Massage is the manipulation of tissue generally by rubbing, stroking,
kneading or tapping. Massage Therapy is can be used to create a feeling of well being and relaxation.
other instances is can be used to prepare muscles for physical activity.
In rehab therapy, massage is used to remove fluid from limbs that are filled with
fluid, relax muscles prior to other modes of therapy, and relax muscles after
The benefits of massage include:
- The body is benefited by movement of fluid back into the lymphatic (i.e.
edema fluid in the limbs).
- Circulation is improved by creating a flushing effect and removal of
- Massage increases relaxation and human-animal bonding.
- It decreases stress and increased resistance to infection.
- It increases the pain threshold through the release of endorphins (ie a
Contraindications to massage include:
- open wounds
- acute trauma
- acute nerve problems
- colitis and diarrhea
- pregnancy (limited is ok)
- acute arthritis
- inflammatory conditions
- skin diseases
- acute stages of any infectious diseases.
Basic Relaxation Massage Techniques
Relaxation massage routines should last only 5 to 8 minutes when first beginning and may eventually last 20 to 30 minutes.
Begin at the back of the head with 3 clockwise and 12 counterclockwise small circular movements followed by light squeezing movements (20 to 30 interspersed with effleurage motions). This should help you pet to relax and be more receptive to the remainder of the massage. Follow this by some ear work gently pull the ears outward base to tip, rubbing the tips and rotating the bases.
Continue on to the neck muscles squeezing along the entire length of the neck from the skull to the shoulders repeating several times. In large breed dogs this may be followed by neck rocking – the length of the neck to help loosen large muscle groups.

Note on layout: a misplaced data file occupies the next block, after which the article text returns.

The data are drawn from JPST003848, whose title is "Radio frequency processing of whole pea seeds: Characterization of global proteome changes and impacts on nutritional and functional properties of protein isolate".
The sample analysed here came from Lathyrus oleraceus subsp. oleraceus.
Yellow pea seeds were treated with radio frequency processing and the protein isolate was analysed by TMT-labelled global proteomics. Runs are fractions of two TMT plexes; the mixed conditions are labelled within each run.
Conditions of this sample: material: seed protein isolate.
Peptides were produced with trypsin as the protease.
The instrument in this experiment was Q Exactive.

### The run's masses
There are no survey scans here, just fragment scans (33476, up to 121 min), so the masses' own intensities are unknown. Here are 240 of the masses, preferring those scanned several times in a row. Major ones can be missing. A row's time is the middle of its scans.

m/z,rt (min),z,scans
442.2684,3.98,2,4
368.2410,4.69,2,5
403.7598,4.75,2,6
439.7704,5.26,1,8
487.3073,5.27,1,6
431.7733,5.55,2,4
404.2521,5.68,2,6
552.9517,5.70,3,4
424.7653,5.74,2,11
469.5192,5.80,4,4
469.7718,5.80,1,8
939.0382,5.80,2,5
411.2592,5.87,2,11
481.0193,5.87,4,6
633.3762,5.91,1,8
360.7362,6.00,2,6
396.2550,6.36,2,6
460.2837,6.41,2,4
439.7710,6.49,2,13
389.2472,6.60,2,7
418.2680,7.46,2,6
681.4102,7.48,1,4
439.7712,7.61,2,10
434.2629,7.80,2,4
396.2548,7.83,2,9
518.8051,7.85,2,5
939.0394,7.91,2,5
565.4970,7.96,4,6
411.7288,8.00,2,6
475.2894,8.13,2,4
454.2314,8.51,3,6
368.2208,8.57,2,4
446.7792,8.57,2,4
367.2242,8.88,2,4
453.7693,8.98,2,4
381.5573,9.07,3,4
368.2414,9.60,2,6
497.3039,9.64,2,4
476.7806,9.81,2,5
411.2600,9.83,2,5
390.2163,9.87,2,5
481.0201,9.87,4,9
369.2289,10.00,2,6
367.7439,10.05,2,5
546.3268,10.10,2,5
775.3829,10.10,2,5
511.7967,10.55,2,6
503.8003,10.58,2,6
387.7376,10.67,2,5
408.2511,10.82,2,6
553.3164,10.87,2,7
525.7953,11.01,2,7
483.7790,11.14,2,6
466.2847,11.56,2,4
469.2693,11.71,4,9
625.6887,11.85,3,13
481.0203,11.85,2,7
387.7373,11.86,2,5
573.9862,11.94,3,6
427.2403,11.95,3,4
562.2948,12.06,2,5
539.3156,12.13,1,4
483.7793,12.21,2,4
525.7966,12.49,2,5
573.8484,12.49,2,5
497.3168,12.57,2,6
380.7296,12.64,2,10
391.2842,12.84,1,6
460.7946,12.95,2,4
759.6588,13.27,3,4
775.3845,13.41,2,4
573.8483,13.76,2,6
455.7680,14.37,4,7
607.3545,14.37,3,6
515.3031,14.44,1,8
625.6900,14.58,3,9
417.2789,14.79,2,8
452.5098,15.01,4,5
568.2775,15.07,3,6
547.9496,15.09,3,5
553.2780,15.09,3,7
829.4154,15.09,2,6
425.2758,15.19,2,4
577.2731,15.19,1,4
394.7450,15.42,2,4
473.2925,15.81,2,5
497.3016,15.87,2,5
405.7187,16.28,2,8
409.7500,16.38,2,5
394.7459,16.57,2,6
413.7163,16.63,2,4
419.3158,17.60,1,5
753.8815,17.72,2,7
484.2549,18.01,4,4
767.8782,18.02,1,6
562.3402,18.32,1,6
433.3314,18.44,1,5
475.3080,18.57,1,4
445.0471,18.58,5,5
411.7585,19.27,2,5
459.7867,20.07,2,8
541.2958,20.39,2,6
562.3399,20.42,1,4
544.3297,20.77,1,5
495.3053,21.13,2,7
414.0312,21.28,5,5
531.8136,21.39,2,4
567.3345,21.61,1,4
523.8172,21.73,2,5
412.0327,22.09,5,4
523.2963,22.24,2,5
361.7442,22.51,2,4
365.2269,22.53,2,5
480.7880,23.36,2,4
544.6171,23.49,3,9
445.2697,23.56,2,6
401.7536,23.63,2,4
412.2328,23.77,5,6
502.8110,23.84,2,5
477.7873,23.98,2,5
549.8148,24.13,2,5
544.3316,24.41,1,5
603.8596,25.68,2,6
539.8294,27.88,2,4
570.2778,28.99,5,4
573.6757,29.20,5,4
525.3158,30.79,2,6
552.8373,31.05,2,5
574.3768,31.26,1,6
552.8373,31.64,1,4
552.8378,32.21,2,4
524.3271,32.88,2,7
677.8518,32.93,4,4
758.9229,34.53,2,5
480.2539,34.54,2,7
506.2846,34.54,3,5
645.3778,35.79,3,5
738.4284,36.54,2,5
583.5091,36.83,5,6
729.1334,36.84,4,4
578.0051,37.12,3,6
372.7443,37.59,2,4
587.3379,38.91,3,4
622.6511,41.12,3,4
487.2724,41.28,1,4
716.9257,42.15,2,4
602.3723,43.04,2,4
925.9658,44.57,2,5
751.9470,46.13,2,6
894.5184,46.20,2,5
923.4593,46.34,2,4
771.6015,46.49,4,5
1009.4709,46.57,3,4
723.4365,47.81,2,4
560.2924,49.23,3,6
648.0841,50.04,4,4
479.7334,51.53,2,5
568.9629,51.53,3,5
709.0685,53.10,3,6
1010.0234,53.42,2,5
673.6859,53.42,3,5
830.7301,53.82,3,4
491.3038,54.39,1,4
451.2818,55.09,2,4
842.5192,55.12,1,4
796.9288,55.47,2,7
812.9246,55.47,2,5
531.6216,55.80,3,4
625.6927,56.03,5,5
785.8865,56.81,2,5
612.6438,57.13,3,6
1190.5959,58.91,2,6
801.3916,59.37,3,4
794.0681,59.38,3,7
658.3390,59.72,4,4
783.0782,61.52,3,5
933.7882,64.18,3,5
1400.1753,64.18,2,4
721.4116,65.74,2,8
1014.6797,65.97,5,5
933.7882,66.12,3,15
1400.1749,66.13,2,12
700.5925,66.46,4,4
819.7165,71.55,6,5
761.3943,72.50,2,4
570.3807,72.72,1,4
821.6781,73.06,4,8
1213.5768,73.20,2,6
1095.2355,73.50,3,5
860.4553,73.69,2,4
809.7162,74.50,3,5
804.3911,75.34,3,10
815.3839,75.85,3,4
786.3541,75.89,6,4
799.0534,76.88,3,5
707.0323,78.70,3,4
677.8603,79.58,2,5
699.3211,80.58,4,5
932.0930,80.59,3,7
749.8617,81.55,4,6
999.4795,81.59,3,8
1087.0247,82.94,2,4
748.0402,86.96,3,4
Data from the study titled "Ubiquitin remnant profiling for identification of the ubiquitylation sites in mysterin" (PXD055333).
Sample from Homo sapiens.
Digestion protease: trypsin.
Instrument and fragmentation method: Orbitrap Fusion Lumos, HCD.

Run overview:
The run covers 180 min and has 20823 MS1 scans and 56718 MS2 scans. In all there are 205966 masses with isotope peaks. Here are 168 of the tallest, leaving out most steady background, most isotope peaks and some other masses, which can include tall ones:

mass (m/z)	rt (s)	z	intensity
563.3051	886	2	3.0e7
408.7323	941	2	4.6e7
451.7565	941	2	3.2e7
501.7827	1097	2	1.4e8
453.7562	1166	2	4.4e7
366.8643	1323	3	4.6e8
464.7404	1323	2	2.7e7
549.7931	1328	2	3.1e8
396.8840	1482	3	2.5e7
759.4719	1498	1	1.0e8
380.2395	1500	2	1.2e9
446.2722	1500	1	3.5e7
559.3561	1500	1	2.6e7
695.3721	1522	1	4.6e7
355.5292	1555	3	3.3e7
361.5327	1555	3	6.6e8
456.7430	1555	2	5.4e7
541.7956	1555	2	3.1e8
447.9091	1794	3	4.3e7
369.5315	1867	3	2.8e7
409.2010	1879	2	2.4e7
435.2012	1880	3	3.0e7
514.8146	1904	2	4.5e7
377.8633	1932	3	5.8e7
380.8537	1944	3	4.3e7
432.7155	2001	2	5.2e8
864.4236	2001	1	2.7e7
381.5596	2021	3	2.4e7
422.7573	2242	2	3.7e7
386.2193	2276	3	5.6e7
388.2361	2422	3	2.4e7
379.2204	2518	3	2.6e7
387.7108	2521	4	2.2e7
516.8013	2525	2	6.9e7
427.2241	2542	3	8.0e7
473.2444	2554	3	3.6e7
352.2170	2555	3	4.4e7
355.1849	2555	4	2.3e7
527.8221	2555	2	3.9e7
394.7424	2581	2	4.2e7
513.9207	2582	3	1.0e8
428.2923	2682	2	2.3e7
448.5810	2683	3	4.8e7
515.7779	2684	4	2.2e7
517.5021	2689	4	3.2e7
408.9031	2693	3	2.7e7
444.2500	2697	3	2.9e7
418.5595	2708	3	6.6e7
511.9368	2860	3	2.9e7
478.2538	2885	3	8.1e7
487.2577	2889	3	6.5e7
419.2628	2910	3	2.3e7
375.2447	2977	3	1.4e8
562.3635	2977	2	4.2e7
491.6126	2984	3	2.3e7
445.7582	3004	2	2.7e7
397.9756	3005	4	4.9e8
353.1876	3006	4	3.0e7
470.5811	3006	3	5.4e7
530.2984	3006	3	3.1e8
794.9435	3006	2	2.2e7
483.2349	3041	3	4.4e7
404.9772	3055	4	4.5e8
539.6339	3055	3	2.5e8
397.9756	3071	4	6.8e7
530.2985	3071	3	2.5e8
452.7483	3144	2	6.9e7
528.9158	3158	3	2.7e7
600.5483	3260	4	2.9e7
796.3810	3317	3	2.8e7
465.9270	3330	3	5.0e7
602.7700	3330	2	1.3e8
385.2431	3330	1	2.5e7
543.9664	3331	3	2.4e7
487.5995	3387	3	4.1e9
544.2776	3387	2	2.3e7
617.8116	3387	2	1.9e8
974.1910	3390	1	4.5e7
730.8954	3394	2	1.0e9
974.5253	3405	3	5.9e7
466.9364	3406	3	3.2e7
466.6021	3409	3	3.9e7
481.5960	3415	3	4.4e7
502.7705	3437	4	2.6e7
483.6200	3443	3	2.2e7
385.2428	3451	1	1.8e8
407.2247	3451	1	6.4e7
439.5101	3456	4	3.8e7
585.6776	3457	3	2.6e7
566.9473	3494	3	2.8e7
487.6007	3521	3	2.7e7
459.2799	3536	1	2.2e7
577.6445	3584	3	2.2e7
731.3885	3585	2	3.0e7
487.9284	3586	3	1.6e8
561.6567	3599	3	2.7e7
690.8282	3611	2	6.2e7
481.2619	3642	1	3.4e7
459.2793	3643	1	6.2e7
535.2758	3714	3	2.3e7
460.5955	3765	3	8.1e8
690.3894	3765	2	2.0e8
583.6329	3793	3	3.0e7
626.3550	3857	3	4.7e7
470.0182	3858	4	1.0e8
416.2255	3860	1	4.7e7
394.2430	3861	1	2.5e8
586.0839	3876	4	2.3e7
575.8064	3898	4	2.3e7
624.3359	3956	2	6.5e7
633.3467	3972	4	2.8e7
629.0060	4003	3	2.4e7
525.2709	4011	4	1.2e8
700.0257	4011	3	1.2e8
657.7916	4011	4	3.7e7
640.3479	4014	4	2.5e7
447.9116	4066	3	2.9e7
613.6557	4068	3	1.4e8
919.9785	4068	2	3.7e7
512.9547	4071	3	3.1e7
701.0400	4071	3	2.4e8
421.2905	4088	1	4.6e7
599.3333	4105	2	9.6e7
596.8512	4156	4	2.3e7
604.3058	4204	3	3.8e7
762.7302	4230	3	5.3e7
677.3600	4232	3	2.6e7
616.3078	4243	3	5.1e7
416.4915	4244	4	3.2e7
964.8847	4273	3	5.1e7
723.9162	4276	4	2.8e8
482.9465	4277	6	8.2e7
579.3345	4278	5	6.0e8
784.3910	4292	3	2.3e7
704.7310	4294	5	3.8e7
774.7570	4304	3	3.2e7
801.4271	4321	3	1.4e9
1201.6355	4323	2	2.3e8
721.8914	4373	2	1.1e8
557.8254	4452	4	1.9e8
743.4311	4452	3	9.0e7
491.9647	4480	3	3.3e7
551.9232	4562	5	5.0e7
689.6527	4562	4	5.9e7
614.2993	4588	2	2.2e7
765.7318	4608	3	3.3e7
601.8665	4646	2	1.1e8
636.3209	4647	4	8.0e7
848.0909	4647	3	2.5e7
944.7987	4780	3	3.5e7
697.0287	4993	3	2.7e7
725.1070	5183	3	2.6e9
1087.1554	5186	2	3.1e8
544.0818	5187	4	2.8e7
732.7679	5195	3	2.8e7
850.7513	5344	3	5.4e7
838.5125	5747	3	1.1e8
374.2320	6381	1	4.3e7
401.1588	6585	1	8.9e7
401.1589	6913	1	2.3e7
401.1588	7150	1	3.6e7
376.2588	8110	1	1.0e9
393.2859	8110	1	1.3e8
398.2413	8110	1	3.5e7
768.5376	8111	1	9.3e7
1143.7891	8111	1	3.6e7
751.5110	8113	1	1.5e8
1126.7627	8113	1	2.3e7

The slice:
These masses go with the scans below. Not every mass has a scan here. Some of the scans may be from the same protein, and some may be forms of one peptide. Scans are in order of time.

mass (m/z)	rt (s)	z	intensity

The shoulders should be worked next with muscle squeezing and interspersed with light stroking. Follow this with back work – long strokes of light pressure the entire length of the back in a light and smooth rhythm (try to keep at least one hand in contact with your pet at all times).
The sacrum is section of the back that connects the pelvis to the body and is best worked on by vibrations and then circular motions (alternating clockwise and counterclockwise).
The tail should be stretched with one hand while holding pressure on the sacrum with the other. Form a question mark with the tail and follow it with rotations in both directions. Follow this with muscle squeezing over the lower vertebra.
Keep connected with the dog with stroking down the legs with alternating hands, intersperse this with effleurage (movements up the leg). Don’t forget to go back to the front legs or do them with the shoulders.
The goal is to promote relaxation with this routine, therefore remember to monitor your pet. This should not be painful or distressing. Other forms of massage may follow this warm up relaxation massage.